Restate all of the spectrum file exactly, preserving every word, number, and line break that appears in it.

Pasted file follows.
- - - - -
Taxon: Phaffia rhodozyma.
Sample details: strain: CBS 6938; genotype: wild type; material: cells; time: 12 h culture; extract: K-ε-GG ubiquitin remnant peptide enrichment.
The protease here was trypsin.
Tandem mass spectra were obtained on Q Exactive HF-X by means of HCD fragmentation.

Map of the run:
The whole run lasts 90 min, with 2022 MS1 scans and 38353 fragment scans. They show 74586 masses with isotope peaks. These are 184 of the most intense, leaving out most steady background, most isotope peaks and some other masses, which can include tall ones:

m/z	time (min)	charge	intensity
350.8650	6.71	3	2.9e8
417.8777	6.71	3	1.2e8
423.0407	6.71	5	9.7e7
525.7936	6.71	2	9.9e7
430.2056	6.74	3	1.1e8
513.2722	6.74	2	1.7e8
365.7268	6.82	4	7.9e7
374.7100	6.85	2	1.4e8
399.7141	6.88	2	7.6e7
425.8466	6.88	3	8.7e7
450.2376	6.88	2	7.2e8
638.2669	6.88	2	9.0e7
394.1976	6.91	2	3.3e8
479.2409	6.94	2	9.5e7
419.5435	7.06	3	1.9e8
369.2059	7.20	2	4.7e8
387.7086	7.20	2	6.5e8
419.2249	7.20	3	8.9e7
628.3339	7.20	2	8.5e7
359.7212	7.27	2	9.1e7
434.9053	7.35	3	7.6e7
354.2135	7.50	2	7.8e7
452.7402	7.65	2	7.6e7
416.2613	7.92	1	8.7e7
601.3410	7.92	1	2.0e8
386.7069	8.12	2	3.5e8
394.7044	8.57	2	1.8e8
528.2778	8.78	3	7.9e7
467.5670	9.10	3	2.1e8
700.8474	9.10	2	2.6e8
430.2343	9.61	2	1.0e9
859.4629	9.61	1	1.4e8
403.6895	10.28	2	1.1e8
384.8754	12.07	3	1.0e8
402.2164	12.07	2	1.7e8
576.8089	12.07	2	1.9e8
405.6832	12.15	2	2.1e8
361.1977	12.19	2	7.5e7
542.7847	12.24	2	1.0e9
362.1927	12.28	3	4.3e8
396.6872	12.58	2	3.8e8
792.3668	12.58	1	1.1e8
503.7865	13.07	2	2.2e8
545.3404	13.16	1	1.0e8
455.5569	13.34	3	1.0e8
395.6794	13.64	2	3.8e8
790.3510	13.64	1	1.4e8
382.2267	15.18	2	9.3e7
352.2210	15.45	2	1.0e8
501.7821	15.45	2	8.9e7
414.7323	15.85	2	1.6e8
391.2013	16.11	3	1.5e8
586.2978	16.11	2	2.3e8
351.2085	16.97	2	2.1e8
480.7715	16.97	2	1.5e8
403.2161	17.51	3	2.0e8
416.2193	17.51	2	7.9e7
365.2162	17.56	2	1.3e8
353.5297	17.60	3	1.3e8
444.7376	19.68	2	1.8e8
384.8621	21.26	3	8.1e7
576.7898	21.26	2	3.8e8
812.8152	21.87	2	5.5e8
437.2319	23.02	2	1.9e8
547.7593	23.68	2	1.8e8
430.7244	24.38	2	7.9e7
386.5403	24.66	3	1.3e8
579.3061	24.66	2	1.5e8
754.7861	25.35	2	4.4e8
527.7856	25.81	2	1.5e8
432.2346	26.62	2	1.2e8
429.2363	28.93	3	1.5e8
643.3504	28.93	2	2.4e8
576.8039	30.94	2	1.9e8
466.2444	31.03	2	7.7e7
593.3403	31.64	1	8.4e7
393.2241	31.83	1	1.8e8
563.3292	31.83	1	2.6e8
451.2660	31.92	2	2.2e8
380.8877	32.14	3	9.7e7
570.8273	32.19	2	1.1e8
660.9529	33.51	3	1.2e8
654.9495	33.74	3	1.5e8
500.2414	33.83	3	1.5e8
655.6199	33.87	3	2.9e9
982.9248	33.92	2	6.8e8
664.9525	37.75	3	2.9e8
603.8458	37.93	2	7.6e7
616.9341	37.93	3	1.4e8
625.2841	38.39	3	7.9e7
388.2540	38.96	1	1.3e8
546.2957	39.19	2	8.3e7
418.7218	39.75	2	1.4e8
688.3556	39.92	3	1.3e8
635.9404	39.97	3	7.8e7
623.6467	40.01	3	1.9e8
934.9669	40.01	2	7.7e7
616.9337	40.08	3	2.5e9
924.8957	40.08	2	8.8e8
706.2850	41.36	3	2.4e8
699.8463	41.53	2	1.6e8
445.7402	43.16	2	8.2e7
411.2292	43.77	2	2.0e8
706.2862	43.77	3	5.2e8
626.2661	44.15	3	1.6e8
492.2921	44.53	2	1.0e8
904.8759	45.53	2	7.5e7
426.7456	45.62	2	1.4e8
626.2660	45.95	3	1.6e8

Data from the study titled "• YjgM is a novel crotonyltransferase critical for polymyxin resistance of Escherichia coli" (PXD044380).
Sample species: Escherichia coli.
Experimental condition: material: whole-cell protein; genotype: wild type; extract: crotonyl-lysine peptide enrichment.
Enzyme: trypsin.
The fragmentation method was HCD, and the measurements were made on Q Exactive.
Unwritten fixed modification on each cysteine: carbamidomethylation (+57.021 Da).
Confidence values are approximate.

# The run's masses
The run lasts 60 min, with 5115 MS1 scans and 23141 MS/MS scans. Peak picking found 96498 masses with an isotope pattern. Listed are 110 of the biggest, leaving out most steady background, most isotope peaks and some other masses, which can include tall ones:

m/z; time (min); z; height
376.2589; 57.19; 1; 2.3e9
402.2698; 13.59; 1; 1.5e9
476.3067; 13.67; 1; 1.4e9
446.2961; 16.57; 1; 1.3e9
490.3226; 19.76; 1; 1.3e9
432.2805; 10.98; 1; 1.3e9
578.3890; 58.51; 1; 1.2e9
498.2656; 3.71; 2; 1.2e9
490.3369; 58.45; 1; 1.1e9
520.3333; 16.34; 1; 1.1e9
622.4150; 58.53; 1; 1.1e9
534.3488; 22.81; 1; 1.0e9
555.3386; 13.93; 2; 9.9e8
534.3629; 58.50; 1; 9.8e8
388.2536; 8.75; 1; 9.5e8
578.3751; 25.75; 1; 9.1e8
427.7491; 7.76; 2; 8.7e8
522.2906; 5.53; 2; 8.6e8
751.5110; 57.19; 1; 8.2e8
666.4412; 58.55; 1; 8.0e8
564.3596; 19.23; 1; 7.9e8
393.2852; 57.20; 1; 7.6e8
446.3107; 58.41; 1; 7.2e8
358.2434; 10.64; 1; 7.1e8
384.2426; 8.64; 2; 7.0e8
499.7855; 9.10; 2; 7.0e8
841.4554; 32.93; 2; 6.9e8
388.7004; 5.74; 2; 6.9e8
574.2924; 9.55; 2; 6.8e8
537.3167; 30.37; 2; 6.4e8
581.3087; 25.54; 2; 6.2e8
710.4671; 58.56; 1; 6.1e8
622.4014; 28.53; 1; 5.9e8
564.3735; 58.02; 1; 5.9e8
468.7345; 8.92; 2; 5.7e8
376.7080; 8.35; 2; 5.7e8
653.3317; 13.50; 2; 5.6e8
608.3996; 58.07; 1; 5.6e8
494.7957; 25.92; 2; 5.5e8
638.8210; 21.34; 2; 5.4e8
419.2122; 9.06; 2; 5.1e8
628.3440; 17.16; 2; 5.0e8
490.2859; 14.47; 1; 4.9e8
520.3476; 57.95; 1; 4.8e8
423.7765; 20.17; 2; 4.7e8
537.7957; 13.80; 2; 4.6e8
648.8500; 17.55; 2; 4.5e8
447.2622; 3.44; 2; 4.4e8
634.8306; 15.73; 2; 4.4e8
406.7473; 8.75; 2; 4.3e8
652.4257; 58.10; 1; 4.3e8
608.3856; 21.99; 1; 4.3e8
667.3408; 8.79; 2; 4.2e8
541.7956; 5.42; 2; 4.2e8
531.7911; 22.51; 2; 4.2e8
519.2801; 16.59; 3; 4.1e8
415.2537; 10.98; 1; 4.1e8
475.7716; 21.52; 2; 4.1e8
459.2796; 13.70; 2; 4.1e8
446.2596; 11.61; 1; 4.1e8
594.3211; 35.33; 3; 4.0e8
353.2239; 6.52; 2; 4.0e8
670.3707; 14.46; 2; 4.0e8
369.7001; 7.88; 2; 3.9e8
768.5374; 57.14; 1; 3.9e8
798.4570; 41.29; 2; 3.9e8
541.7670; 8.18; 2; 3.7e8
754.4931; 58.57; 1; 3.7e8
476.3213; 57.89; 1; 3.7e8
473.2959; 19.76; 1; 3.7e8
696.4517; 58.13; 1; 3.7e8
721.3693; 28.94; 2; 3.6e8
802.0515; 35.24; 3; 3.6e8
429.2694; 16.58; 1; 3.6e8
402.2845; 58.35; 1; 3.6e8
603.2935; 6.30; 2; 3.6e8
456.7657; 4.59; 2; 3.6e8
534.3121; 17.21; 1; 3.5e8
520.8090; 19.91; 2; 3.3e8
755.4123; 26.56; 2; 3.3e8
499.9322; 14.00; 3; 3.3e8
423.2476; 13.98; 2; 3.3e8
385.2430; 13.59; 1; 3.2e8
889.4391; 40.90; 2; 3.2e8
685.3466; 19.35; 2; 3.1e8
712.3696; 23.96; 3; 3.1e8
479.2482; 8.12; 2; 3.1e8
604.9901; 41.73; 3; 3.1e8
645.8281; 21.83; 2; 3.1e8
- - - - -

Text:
Taxon: Phaffia rhodozyma.
Sample details: strain: CBS 6938; genotype: wild type; material: cells; time: 12 h culture; extract: K-ε-GG ubiquitin remnant peptide enrichment.
The protease here was trypsin.
Tandem mass spectra were obtained on Q Exactive HF-X by means of HCD fragmentation.

Map of the run:
The whole run lasts 90 min, with 2022 MS1 scans and 38353 fragment scans. They show 74586 masses with isotope peaks. These are 184 of the most intense, leaving out most steady background, most isotope peaks and some other masses, which can include tall ones:

m/z	time (min)	charge	intensity
350.8650	6.71	3	2.9e8
417.8777	6.71	3	1.2e8
423.0407	6.71	5	9.7e7
525.7936	6.71	2	9.9e7
430.2056	6.74	3	1.1e8
513.2722	6.74	2	1.7e8
365.7268	6.82	4	7.9e7
374.7100	6.85	2	1.4e8
399.7141	6.88	2	7.6e7
425.8466	6.88	3	8.7e7
450.2376	6.88	2	7.2e8
638.2669	6.88	2	9.0e7
394.1976	6.91	2	3.3e8
479.2409	6.94	2	9.5e7
419.5435	7.06	3	1.9e8
369.2059	7.20	2	4.7e8
387.7086	7.20	2	6.5e8
419.2249	7.20	3	8.9e7
628.3339	7.20	2	8.5e7
359.7212	7.27	2	9.1e7
434.9053	7.35	3	7.6e7
354.2135	7.50	2	7.8e7
452.7402	7.65	2	7.6e7
416.2613	7.92	1	8.7e7
601.3410	7.92	1	2.0e8
386.7069	8.12	2	3.5e8
394.7044	8.57	2	1.8e8
528.2778	8.78	3	7.9e7
467.5670	9.10	3	2.1e8
700.8474	9.10	2	2.6e8
430.2343	9.61	2	1.0e9
859.4629	9.61	1	1.4e8
403.6895	10.28	2	1.1e8
384.8754	12.07	3	1.0e8
402.2164	12.07	2	1.7e8
576.8089	12.07	2	1.9e8
405.6832	12.15	2	2.1e8
361.1977	12.19	2	7.5e7
542.7847	12.24	2	1.0e9
362.1927	12.28	3	4.3e8
396.6872	12.58	2	3.8e8
792.3668	12.58	1	1.1e8
503.7865	13.07	2	2.2e8
545.3404	13.16	1	1.0e8
455.5569	13.34	3	1.0e8
395.6794	13.64	2	3.8e8
790.3510	13.64	1	1.4e8
382.2267	15.18	2	9.3e7
352.2210	15.45	2	1.0e8
501.7821	15.45	2	8.9e7
414.7323	15.85	2	1.6e8
391.2013	16.11	3	1.5e8
586.2978	16.11	2	2.3e8
351.2085	16.97	2	2.1e8
480.7715	16.97	2	1.5e8
403.2161	17.51	3	2.0e8
416.2193	17.51	2	7.9e7
365.2162	17.56	2	1.3e8
353.5297	17.60	3	1.3e8
444.7376	19.68	2	1.8e8
384.8621	21.26	3	8.1e7
576.7898	21.26	2	3.8e8
812.8152	21.87	2	5.5e8
437.2319	23.02	2	1.9e8
547.7593	23.68	2	1.8e8
430.7244	24.38	2	7.9e7
386.5403	24.66	3	1.3e8
579.3061	24.66	2	1.5e8
754.7861	25.35	2	4.4e8
527.7856	25.81	2	1.5e8
432.2346	26.62	2	1.2e8
429.2363	28.93	3	1.5e8
643.3504	28.93	2	2.4e8
576.8039	30.94	2	1.9e8
466.2444	31.03	2	7.7e7
593.3403	31.64	1	8.4e7
393.2241	31.83	1	1.8e8
563.3292	31.83	1	2.6e8
451.2660	31.92	2	2.2e8
380.8877	32.14	3	9.7e7
570.8273	32.19	2	1.1e8
660.9529	33.51	3	1.2e8
654.9495	33.74	3	1.5e8
500.2414	33.83	3	1.5e8
655.6199	33.87	3	2.9e9
982.9248	33.92	2	6.8e8
664.9525	37.75	3	2.9e8
603.8458	37.93	2	7.6e7
616.9341	37.93	3	1.4e8
625.2841	38.39	3	7.9e7
388.2540	38.96	1	1.3e8
546.2957	39.19	2	8.3e7
418.7218	39.75	2	1.4e8
688.3556	39.92	3	1.3e8
635.9404	39.97	3	7.8e7
623.6467	40.01	3	1.9e8
934.9669	40.01	2	7.7e7
616.9337	40.08	3	2.5e9
924.8957	40.08	2	8.8e8
706.2850	41.36	3	2.4e8
699.8463	41.53	2	1.6e8
445.7402	43.16	2	8.2e7
411.2292	43.77	2	2.0e8
706.2862	43.77	3	5.2e8
626.2661	44.15	3	1.6e8
492.2921	44.53	2	1.0e8
904.8759	45.53	2	7.5e7
426.7456	45.62	2	1.4e8
626.2660	45.95	3	1.6e8

Data from the study titled "• YjgM is a novel crotonyltransferase critical for polymyxin resistance of Escherichia coli" (PXD044380).
Sample species: Escherichia coli.
Experimental condition: material: whole-cell protein; genotype: wild type; extract: crotonyl-lysine peptide enrichment.
Enzyme: trypsin.
The fragmentation method was HCD, and the measurements were made on Q Exactive.
Unwritten fixed modification on each cysteine: carbamidomethylation (+57.021 Da).
Confidence values are approximate.

# The run's masses
The run lasts 60 min, with 5115 MS1 scans and 23141 MS/MS scans. Peak picking found 96498 masses with an isotope pattern. Listed are 110 of the biggest, leaving out most steady background, most isotope peaks and some other masses, which can include tall ones:

m/z; time (min); z; height
376.2589; 57.19; 1; 2.3e9
402.2698; 13.59; 1; 1.5e9
476.3067; 13.67; 1; 1.4e9
446.2961; 16.57; 1; 1.3e9
490.3226; 19.76; 1; 1.3e9
432.2805; 10.98; 1; 1.3e9
578.3890; 58.51; 1; 1.2e9
498.2656; 3.71; 2; 1.2e9
490.3369; 58.45; 1; 1.1e9
520.3333; 16.34; 1; 1.1e9
622.4150; 58.53; 1; 1.1e9
534.3488; 22.81; 1; 1.0e9
555.3386; 13.93; 2; 9.9e8
534.3629; 58.50; 1; 9.8e8
388.2536; 8.75; 1; 9.5e8
578.3751; 25.75; 1; 9.1e8
427.7491; 7.76; 2; 8.7e8
522.2906; 5.53; 2; 8.6e8
751.5110; 57.19; 1; 8.2e8
666.4412; 58.55; 1; 8.0e8
564.3596; 19.23; 1; 7.9e8
393.2852; 57.20; 1; 7.6e8
446.3107; 58.41; 1; 7.2e8
358.2434; 10.64; 1; 7.1e8
384.2426; 8.64; 2; 7.0e8
499.7855; 9.10; 2; 7.0e8
841.4554; 32.93; 2; 6.9e8
388.7004; 5.74; 2; 6.9e8
574.2924; 9.55; 2; 6.8e8
537.3167; 30.37; 2; 6.4e8
581.3087; 25.54; 2; 6.2e8
710.4671; 58.56; 1; 6.1e8
622.4014; 28.53; 1; 5.9e8
564.3735; 58.02; 1; 5.9e8
468.7345; 8.92; 2; 5.7e8
376.7080; 8.35; 2; 5.7e8
653.3317; 13.50; 2; 5.6e8
608.3996; 58.07; 1; 5.6e8
494.7957; 25.92; 2; 5.5e8
638.8210; 21.34; 2; 5.4e8
419.2122; 9.06; 2; 5.1e8
628.3440; 17.16; 2; 5.0e8
490.2859; 14.47; 1; 4.9e8
520.3476; 57.95; 1; 4.8e8
423.7765; 20.17; 2; 4.7e8
537.7957; 13.80; 2; 4.6e8
648.8500; 17.55; 2; 4.5e8
447.2622; 3.44; 2; 4.4e8
634.8306; 15.73; 2; 4.4e8
406.7473; 8.75; 2; 4.3e8
652.4257; 58.10; 1; 4.3e8
608.3856; 21.99; 1; 4.3e8
667.3408; 8.79; 2; 4.2e8
541.7956; 5.42; 2; 4.2e8
531.7911; 22.51; 2; 4.2e8
519.2801; 16.59; 3; 4.1e8
415.2537; 10.98; 1; 4.1e8
475.7716; 21.52; 2; 4.1e8
459.2796; 13.70; 2; 4.1e8
446.2596; 11.61; 1; 4.1e8
594.3211; 35.33; 3; 4.0e8
353.2239; 6.52; 2; 4.0e8
670.3707; 14.46; 2; 4.0e8
369.7001; 7.88; 2; 3.9e8
768.5374; 57.14; 1; 3.9e8
798.4570; 41.29; 2; 3.9e8
541.7670; 8.18; 2; 3.7e8
754.4931; 58.57; 1; 3.7e8
476.3213; 57.89; 1; 3.7e8
473.2959; 19.76; 1; 3.7e8
696.4517; 58.13; 1; 3.7e8
721.3693; 28.94; 2; 3.6e8
802.0515; 35.24; 3; 3.6e8
429.2694; 16.58; 1; 3.6e8
402.2845; 58.35; 1; 3.6e8
603.2935; 6.30; 2; 3.6e8
456.7657; 4.59; 2; 3.6e8
534.3121; 17.21; 1; 3.5e8
520.8090; 19.91; 2; 3.3e8
755.4123; 26.56; 2; 3.3e8
499.9322; 14.00; 3; 3.3e8
423.2476; 13.98; 2; 3.3e8
385.2430; 13.59; 1; 3.2e8
889.4391; 40.90; 2; 3.2e8
685.3466; 19.35; 2; 3.1e8
712.3696; 23.96; 3; 3.1e8
479.2482; 8.12; 2; 3.1e8
604.9901; 41.73; 3; 3.1e8
645.8281; 21.83; 2; 3.1e8